Why have I done this all alone? Multiple reasons, I suppose. Cost is probably the first factor, but there are more. I wanted to prove to myself that I could – that I was strong enough and capable enough and stubborn enough and fierce enough. And I knew that it would be cathartic – to work out through my body some of the stuff that gets stuck in my mind. I was right on both counts – today, though my body aches, I feel strong and fierce and a little more healthy.

img_6266And there were other reasons – deeper reasons… Like the fact that I had some shame about the state of my house and didn’t want anyone to see the stains on the carpet, the layers of grit under the carpet, or the dried bits of food stuck to the floor under the fridge. Or the fact that I felt like this was my work to do – to cleanse this space of the brokenness of the past so that my daughters and I have a new foundation under our feet for the next part of our lives.

Eighteen years ago this month, we moved into this house with two toddlers. Since then, the floors have taken a lot of wear and tear – spilled milk, spilled wine, spilled tears, spilled blood, spilled lives. We sprayed and scrubbed and sprayed and scrubbed again, but carpets can only take so much, and eventually the stains were so deep it was hard to know the original colour of the carpet.

We didn’t change the carpet, though, because we had hopes for bigger changes. Fourteen years ago, we drew up plans to add a big new kitchen onto the side of the house. There was no point in replacing floors, we told ourselves – we might as well do it all at once. So we put it off until we had the money.

But then we started making choices that pushed the renovation plans further and further into the future. First, Marcel quit his job to go to university and be a stay-at-home dad. Then I took a pay-cut to work in non-profit instead of government. And then I took an even bigger leap (and pay-cut) and became self-employed. The money was just never abundant enough to justify a big expense like a new kitchen.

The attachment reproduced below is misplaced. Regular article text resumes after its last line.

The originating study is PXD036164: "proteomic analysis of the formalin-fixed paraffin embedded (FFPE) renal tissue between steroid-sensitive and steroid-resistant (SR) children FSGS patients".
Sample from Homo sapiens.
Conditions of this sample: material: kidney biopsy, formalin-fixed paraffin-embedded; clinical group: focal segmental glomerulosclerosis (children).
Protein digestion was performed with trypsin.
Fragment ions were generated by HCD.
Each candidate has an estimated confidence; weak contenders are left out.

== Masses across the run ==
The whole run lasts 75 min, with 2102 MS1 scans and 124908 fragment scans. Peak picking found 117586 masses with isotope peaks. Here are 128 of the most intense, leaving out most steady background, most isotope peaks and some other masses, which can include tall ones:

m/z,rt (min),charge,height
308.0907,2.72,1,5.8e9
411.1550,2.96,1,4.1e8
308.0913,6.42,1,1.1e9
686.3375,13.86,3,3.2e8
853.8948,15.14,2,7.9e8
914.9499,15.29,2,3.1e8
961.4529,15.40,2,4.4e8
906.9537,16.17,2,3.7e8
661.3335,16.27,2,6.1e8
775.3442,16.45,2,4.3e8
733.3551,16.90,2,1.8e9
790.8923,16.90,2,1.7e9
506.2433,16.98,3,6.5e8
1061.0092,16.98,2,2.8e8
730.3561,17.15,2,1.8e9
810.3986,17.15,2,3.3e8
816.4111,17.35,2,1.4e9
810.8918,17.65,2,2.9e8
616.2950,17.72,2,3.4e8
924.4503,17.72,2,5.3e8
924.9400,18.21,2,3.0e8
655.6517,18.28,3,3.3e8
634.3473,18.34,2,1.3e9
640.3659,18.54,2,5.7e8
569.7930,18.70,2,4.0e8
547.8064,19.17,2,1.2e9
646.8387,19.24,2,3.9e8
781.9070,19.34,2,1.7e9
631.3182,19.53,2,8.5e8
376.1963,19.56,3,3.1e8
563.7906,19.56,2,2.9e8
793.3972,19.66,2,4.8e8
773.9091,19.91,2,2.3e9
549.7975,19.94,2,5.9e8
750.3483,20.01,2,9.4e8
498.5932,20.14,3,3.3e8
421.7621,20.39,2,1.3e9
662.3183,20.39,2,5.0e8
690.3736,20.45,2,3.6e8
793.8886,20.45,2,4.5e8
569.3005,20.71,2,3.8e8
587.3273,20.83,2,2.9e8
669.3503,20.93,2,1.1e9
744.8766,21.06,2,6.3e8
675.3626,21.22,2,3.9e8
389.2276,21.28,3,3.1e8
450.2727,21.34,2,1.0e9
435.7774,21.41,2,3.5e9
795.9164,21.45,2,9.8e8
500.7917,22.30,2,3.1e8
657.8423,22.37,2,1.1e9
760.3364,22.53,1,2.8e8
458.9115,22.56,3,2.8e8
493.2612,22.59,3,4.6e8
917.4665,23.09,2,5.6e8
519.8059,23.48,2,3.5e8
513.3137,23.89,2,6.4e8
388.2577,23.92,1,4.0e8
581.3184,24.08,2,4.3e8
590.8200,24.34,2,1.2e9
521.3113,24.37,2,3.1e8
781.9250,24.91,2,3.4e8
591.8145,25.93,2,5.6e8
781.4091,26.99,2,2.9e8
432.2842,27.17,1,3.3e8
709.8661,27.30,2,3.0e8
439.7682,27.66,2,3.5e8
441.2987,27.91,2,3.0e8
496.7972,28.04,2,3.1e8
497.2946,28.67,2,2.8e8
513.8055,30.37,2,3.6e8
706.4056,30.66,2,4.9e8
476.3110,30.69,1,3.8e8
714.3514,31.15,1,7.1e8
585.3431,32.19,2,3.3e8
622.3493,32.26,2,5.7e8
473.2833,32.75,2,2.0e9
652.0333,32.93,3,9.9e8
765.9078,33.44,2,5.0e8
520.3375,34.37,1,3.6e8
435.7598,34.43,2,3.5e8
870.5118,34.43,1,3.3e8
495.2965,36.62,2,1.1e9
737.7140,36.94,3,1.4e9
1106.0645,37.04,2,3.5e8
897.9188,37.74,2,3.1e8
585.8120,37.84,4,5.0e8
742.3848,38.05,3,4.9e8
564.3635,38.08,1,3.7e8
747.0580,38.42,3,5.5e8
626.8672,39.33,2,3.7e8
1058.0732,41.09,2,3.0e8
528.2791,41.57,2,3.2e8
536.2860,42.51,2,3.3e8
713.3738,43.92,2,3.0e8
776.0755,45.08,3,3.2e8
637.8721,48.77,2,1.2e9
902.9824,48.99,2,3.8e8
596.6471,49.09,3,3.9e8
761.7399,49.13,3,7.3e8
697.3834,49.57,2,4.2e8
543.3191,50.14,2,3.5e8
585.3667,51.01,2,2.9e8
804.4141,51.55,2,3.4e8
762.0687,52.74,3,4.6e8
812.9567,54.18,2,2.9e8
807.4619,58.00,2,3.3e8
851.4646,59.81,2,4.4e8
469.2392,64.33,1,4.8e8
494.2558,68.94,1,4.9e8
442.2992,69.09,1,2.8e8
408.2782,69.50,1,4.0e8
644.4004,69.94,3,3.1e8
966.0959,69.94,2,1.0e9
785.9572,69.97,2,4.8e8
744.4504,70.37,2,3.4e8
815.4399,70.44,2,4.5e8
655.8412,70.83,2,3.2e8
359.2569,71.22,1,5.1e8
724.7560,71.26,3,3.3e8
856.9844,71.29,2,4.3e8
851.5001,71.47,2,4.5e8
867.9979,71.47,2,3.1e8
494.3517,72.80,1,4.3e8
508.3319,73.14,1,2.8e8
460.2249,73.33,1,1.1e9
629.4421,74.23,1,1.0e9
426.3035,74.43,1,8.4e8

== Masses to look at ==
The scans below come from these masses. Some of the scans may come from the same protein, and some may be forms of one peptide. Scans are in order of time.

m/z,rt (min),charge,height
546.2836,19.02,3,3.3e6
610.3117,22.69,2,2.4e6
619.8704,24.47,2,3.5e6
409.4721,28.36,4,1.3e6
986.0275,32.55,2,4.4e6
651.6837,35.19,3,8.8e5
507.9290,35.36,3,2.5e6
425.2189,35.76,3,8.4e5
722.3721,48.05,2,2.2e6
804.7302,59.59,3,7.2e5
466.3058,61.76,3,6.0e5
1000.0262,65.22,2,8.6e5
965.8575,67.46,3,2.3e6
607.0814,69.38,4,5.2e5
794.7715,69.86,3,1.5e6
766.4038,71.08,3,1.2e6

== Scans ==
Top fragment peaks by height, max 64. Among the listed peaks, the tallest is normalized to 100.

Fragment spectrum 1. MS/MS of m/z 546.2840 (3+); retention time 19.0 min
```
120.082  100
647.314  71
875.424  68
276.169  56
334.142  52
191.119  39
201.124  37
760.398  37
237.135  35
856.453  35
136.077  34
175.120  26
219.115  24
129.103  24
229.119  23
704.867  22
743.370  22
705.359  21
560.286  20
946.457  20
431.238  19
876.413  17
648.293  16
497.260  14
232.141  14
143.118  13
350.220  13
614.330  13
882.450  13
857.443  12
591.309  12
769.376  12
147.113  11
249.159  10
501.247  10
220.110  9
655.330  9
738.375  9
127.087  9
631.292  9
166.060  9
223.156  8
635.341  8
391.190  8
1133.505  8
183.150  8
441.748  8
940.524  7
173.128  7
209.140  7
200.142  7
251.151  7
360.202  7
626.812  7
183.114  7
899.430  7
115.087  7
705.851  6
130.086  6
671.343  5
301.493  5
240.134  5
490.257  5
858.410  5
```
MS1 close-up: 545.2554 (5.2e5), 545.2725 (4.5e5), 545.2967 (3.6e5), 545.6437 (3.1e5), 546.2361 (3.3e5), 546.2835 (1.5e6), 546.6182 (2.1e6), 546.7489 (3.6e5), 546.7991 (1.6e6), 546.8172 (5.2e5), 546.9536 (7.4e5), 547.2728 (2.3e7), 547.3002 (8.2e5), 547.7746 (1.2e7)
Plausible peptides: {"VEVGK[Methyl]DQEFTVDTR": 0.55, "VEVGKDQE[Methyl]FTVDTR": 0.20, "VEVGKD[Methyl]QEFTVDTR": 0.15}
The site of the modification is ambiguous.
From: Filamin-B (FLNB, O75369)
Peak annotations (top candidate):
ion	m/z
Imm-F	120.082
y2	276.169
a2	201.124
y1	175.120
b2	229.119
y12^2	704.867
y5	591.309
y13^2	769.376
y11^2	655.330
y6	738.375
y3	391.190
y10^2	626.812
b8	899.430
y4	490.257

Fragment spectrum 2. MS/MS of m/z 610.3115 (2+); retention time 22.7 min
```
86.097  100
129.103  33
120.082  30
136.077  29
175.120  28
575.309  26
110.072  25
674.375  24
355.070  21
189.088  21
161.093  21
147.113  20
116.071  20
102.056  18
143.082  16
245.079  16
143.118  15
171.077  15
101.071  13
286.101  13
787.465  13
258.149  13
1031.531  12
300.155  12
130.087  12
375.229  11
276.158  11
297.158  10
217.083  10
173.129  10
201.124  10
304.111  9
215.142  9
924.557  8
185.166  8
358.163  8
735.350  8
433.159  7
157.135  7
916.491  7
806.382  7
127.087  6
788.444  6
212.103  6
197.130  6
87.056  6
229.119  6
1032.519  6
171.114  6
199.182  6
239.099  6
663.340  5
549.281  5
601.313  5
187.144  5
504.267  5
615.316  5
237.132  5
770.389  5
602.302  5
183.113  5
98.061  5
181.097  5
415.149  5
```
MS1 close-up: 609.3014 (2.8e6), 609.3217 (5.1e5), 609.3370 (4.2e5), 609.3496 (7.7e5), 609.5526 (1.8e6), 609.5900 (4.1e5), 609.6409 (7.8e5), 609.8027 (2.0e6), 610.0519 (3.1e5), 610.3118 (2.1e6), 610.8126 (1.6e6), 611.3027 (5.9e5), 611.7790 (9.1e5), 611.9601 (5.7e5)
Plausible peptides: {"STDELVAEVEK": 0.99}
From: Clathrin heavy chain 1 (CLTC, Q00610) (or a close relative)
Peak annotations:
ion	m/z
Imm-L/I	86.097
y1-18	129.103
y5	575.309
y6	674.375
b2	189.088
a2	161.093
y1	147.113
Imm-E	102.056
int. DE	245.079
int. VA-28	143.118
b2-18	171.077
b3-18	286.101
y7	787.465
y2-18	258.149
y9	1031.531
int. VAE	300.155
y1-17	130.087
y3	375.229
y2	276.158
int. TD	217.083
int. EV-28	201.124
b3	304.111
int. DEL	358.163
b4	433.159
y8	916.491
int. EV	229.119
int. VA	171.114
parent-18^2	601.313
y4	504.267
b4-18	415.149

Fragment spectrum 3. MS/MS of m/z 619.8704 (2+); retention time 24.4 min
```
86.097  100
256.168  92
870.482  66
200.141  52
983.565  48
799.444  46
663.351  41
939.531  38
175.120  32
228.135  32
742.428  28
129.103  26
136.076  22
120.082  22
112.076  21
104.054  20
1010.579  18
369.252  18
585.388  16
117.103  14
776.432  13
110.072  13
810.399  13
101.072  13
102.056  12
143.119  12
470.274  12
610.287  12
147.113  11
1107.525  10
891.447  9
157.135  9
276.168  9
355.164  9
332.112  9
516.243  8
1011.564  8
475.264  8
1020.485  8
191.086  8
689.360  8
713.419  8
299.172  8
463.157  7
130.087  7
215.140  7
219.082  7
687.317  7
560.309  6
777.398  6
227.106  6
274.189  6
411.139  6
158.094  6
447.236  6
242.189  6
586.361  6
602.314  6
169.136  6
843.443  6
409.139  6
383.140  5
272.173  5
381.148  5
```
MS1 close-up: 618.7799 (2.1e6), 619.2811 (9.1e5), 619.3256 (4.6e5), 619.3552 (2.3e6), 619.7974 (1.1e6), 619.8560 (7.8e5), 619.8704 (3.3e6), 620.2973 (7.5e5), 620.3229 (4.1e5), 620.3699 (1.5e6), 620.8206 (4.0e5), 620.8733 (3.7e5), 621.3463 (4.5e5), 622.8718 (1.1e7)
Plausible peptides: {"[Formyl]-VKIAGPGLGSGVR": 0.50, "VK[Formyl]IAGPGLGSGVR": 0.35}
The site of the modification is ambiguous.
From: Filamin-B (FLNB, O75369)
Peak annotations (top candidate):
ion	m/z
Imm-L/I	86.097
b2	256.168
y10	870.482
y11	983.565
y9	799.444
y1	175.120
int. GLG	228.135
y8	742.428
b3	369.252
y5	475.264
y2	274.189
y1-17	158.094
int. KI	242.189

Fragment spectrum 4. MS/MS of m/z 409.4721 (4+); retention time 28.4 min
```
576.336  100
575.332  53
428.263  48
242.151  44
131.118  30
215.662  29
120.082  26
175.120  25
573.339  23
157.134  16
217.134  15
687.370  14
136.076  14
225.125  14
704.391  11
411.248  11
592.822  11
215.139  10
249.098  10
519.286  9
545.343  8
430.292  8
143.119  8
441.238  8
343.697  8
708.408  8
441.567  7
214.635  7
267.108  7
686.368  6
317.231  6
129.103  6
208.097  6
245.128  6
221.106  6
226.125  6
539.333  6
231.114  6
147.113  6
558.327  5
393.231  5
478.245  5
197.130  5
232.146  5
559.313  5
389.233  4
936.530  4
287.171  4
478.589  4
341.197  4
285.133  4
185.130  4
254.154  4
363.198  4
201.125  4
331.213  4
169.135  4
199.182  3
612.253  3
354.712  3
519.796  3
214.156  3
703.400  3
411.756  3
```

Instead, we lived with ugly floors and a cramped kitchen. Sadly, though, that changed the way we felt about our house. We put in less and less effort to keep it clean and we invited fewer and fewer people over because the house never looked the way we wanted it to look.

But the floors weren’t the real problem. Perhaps, in fact, they were simply a reflection of the deeper problem. There were stains in our marriage too, and no matter how many times we tried to scrub them out, they kept popping back up again, revealing themselves to us when the light shone through at the right angle. The stains were harder and harder to ignore, and we finally knew that, just like the floors, we had to tear apart our marriage to see whether the foundation beneath it was strong enough to warrant salvaging.

We tried to renovate – visited multiple counsellors over the course of a few years – but finally it was time to make a hard decision. The marriage was too broken to fix. It was better to release ourselves from it so that we each could find our way to growth and healing. Last October, he moved out, and I started decluttering and painting. The flooring, though, had to wait until we’d signed a separation agreement and the house belonged to me.

Now, as I wait for a contractor to install the new flooring (my DIY abilities only take me so far – it’s good to know when to call in the professionals), we walk on bare wooden floors in empty rooms. Our voices echo against the walls in all of this hard space.

It’s all been stripped to the bone – myself, my house, and my marriage. 

Unlike the marriage, the foundation of the house is still sturdy and strong. Only a few places need attention – where it squeaks, new screws will be applied. Soon it will be built upon to create a safe and comfortable home for the family that lives here now – my daughters and me. We’ll begin to fill it with laughter again, and when there are couches with sturdy springs, we’ll welcome friends to sit with us and hear our stories. And when we spill, we’ll mop up the spills and carry on.

We had to let go of dreams along the way – the new kitchen never materialized and the family isn’t the shape we thought it would always be – but we are sturdy enough to survive and resilient enough to adjust and grow new dreams. Despite the dismantling of the marriage, our family still has a solid enough foundation to hold us.

My own foundation is strong too. In fact, it feels stronger than ever. All of this chipping away is bringing me closer and closer to my essence, to the diamond under the grit. I’ve cleared out what didn’t serve me anymore, I’ve put some new screws in place to fix whatever squeaked, and I’ve called in professionals when that seemed wise. I feel fresh and alive and ready to hold space for whatever wants to unfold next in my life.